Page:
Geertz Intellectual Perspective

2336 Words10 Pages
Introduction 1. Profile and Intellectual Influences Clifford Geertz, North American cultural anthropologist who focused on the interpretation of symbols which he believed give meaning and order to people’s lives. He was considered a founder of interpretive, or symbolic, anthropology. (Nytimes) He studied under Talcott Parsons in Harvard, and did the first of a half dozen fieldwork stints in Indonesia, spending three years in the central Javanese village of Pare. Peter Winch was a British philosopher and a leading exponent of Wittgenstein’s philosophy that to imagine a language is to imagine a way of living. Language according to Wittgenstein is not a tool that we employ, but the element in which we live our lives, one which makes possible…show more content…
Although Geertz admitted the myriad of theoretical conceptions of culture, he settled down on culture as a semiotic concept, and borrowing from Max Weber, he took culture to be webs of significance suspending man who has spun them himself. Culture is therefore present in the form of symbols that is to be “read” and interpreted by the anthropologist. This is possible for Geertz since to him culture is “public” and is not something located in the “minds and hearts” of people. Culture becomes public because it is articulated through behaviour and it is through reading this behaviour, or “symbolic action,” we can find…show more content…
Thus he focused more on what an anthropologist ought to do when interpreting culture. He first defines the anthropologist’s task to doing ethnography and claims that it is not about methods, skills and procedures but more importantly it is an “intellectual” effort which he called “thick description,” a term he borrowed from Gilbert Ryle. This is the key term that makes Geertz’s cultural interpretation a classic in anthropology. Thick description differs from “thin description” in that the latter involves mere description of the action in a vacuum. Vacuum here refers to the absence of context in which an action happens. On the contrary, thick description involves constructing the meaning of an action and also sorting out the “stratified hierarchy of meaning structures” in terms of which actions or behaviour are “produced, perceived, and interpreted.” This ethnographic description is therefore not mere description but involves understanding as well as interpreting observed culture. Doing ethnography this way therefore is “reading” or “construct[ing] a reading of” manuscript which is culture. And while doing so, the ethnographer has to ask what an action or behaviour means and not what it is. This is because actions are symbolic and the meaning is usually hidden. Thus, while compiling their descriptions, the anthropologists are in fact constructing the culture form their own interpretations and not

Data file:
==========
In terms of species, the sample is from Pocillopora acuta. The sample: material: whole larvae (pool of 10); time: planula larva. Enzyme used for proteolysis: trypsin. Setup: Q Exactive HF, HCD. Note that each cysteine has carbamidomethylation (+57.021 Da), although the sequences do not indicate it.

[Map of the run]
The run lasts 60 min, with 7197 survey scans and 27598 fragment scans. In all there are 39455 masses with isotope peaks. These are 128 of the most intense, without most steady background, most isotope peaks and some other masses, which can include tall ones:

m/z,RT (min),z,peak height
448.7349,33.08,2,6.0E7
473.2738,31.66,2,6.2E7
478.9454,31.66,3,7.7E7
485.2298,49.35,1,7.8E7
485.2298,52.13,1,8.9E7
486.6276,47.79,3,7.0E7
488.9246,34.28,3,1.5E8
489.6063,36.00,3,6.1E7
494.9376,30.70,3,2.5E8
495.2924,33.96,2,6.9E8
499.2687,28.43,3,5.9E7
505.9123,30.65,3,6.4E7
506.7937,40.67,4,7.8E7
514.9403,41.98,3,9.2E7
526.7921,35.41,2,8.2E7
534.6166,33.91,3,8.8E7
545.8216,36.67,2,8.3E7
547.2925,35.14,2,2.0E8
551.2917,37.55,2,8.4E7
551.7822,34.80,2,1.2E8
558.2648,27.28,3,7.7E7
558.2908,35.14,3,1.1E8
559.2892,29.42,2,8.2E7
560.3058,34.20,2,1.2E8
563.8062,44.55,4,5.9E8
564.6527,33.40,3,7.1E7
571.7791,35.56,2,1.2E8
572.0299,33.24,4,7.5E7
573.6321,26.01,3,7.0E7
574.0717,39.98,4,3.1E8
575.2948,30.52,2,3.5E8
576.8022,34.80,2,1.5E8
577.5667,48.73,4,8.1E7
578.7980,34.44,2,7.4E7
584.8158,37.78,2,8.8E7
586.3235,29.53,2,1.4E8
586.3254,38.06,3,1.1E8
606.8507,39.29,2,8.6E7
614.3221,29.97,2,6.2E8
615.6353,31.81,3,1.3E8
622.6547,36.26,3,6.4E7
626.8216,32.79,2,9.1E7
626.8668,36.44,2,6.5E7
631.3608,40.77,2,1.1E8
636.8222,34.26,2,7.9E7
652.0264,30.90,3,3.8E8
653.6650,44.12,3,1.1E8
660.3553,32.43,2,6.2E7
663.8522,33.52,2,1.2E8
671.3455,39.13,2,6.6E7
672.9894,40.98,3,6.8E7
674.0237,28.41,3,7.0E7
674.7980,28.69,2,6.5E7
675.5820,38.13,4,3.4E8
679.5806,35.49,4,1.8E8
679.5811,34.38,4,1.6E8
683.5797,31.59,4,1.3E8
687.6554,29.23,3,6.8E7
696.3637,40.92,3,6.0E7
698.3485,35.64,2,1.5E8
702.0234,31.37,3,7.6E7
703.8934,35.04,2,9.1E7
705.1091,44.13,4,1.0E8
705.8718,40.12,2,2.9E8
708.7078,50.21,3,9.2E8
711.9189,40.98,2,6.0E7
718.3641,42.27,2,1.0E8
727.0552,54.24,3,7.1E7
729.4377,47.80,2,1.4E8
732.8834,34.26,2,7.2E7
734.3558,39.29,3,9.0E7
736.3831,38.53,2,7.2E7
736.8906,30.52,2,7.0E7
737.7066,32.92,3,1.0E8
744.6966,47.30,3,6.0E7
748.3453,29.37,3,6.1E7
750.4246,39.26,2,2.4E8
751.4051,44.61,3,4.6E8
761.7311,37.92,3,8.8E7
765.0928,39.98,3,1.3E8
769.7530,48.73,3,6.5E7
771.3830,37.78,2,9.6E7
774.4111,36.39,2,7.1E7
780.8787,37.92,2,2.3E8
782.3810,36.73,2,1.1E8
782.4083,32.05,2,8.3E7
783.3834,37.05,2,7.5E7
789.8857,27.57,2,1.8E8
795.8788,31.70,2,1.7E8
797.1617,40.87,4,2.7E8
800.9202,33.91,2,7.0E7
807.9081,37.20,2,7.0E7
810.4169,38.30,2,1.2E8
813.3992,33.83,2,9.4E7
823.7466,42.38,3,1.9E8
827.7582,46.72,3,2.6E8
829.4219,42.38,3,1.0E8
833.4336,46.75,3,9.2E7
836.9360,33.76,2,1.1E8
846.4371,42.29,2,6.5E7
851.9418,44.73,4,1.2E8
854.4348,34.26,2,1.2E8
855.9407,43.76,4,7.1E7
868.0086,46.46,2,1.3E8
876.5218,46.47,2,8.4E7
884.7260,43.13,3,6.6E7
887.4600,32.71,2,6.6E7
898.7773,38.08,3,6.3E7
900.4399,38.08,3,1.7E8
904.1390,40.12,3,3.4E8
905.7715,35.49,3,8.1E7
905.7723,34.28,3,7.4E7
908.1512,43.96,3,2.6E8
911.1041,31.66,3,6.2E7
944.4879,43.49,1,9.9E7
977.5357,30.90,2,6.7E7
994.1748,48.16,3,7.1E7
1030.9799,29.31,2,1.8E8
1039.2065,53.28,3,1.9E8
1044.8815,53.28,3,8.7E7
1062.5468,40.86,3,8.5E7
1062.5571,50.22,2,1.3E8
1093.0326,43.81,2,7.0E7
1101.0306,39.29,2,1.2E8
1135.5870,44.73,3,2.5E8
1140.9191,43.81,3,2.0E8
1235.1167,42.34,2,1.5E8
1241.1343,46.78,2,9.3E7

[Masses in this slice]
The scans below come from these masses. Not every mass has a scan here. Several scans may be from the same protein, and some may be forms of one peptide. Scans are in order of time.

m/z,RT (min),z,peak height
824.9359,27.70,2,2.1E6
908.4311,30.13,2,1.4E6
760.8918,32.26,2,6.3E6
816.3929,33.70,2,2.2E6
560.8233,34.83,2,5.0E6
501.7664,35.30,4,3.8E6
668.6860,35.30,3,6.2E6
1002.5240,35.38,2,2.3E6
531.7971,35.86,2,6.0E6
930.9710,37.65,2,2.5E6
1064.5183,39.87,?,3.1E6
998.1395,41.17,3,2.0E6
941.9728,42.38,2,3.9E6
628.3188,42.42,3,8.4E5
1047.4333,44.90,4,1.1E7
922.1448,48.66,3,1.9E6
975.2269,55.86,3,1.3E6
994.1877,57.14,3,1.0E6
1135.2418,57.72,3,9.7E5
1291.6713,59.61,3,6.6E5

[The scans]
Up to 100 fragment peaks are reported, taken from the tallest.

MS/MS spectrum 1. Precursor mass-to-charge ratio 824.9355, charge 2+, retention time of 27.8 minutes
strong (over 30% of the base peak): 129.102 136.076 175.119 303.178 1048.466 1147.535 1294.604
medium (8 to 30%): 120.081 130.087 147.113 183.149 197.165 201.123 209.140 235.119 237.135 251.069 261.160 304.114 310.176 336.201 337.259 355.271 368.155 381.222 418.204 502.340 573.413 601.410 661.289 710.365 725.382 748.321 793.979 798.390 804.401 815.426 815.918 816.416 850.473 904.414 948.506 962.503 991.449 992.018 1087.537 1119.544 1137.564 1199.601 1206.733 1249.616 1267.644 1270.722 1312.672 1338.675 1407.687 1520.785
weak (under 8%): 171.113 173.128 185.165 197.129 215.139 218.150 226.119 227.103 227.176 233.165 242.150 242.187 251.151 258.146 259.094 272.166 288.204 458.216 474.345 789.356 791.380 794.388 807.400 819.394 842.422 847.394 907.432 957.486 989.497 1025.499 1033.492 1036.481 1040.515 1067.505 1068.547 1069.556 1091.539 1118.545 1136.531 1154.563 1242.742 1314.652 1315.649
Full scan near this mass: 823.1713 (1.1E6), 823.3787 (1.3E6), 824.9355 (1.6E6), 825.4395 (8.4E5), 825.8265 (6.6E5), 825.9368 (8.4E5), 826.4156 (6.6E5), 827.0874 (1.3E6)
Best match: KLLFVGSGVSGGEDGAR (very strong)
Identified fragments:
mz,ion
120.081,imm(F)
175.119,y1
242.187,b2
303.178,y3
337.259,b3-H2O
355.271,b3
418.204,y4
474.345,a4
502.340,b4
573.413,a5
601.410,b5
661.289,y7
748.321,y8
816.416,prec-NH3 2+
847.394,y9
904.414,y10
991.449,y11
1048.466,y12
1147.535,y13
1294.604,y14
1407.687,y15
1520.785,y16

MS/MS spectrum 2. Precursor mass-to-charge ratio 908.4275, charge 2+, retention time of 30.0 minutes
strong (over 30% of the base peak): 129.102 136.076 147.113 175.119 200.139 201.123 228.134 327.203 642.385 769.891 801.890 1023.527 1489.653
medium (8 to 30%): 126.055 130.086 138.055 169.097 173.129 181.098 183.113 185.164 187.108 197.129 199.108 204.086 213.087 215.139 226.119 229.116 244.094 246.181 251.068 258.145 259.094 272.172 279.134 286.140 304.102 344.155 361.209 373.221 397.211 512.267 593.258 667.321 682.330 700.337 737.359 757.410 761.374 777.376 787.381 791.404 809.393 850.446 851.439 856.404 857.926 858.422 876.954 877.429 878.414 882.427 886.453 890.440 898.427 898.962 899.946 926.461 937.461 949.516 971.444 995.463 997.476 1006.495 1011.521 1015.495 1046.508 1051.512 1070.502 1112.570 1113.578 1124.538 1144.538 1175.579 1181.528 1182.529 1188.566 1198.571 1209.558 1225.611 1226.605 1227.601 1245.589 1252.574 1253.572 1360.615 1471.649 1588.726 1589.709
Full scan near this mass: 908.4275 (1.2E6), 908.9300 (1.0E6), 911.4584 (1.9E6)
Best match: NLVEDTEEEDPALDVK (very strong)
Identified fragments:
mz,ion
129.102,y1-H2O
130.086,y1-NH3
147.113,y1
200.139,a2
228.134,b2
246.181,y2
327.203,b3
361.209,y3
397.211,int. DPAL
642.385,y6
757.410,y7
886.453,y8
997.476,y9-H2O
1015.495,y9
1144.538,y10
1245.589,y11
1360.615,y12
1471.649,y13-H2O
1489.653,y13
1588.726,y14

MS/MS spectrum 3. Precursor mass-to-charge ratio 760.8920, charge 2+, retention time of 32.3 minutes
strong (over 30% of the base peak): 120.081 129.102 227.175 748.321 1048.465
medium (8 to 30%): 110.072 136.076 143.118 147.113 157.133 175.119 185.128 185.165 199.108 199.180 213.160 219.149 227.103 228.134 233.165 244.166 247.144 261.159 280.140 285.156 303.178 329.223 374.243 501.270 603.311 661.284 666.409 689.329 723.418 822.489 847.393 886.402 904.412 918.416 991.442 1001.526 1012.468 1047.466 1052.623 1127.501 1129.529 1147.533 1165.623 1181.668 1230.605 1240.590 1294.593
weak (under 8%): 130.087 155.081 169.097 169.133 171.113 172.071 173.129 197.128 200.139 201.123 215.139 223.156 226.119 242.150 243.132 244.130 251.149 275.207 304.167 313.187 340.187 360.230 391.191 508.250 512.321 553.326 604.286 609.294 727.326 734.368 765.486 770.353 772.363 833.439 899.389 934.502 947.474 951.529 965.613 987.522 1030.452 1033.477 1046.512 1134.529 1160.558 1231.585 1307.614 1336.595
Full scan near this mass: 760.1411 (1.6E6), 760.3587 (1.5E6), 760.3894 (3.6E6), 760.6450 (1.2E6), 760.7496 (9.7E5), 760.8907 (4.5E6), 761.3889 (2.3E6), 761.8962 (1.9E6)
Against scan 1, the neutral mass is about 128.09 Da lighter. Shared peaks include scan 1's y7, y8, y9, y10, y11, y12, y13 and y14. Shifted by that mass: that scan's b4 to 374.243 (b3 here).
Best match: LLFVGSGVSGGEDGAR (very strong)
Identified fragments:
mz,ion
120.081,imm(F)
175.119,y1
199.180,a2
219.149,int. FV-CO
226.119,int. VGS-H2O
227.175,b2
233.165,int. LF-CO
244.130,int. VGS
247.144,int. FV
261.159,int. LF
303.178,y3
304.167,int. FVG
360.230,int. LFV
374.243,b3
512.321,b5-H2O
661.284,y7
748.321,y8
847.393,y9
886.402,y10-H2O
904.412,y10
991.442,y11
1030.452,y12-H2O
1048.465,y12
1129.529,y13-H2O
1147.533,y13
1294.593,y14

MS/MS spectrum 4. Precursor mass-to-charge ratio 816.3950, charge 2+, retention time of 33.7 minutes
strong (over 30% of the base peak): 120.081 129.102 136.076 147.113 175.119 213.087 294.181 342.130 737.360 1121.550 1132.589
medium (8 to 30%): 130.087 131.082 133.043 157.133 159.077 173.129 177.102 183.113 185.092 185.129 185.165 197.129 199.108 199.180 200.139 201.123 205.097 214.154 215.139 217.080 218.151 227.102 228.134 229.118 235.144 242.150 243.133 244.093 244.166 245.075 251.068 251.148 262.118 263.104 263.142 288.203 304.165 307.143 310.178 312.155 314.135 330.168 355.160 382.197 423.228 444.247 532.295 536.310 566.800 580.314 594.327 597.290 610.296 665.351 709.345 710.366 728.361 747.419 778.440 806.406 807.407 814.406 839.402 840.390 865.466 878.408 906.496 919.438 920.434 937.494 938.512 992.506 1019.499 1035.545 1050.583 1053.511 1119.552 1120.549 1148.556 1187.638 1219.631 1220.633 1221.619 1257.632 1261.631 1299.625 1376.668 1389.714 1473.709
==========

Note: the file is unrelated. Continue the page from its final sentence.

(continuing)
More about Geertz Intellectual Perspective

Open Document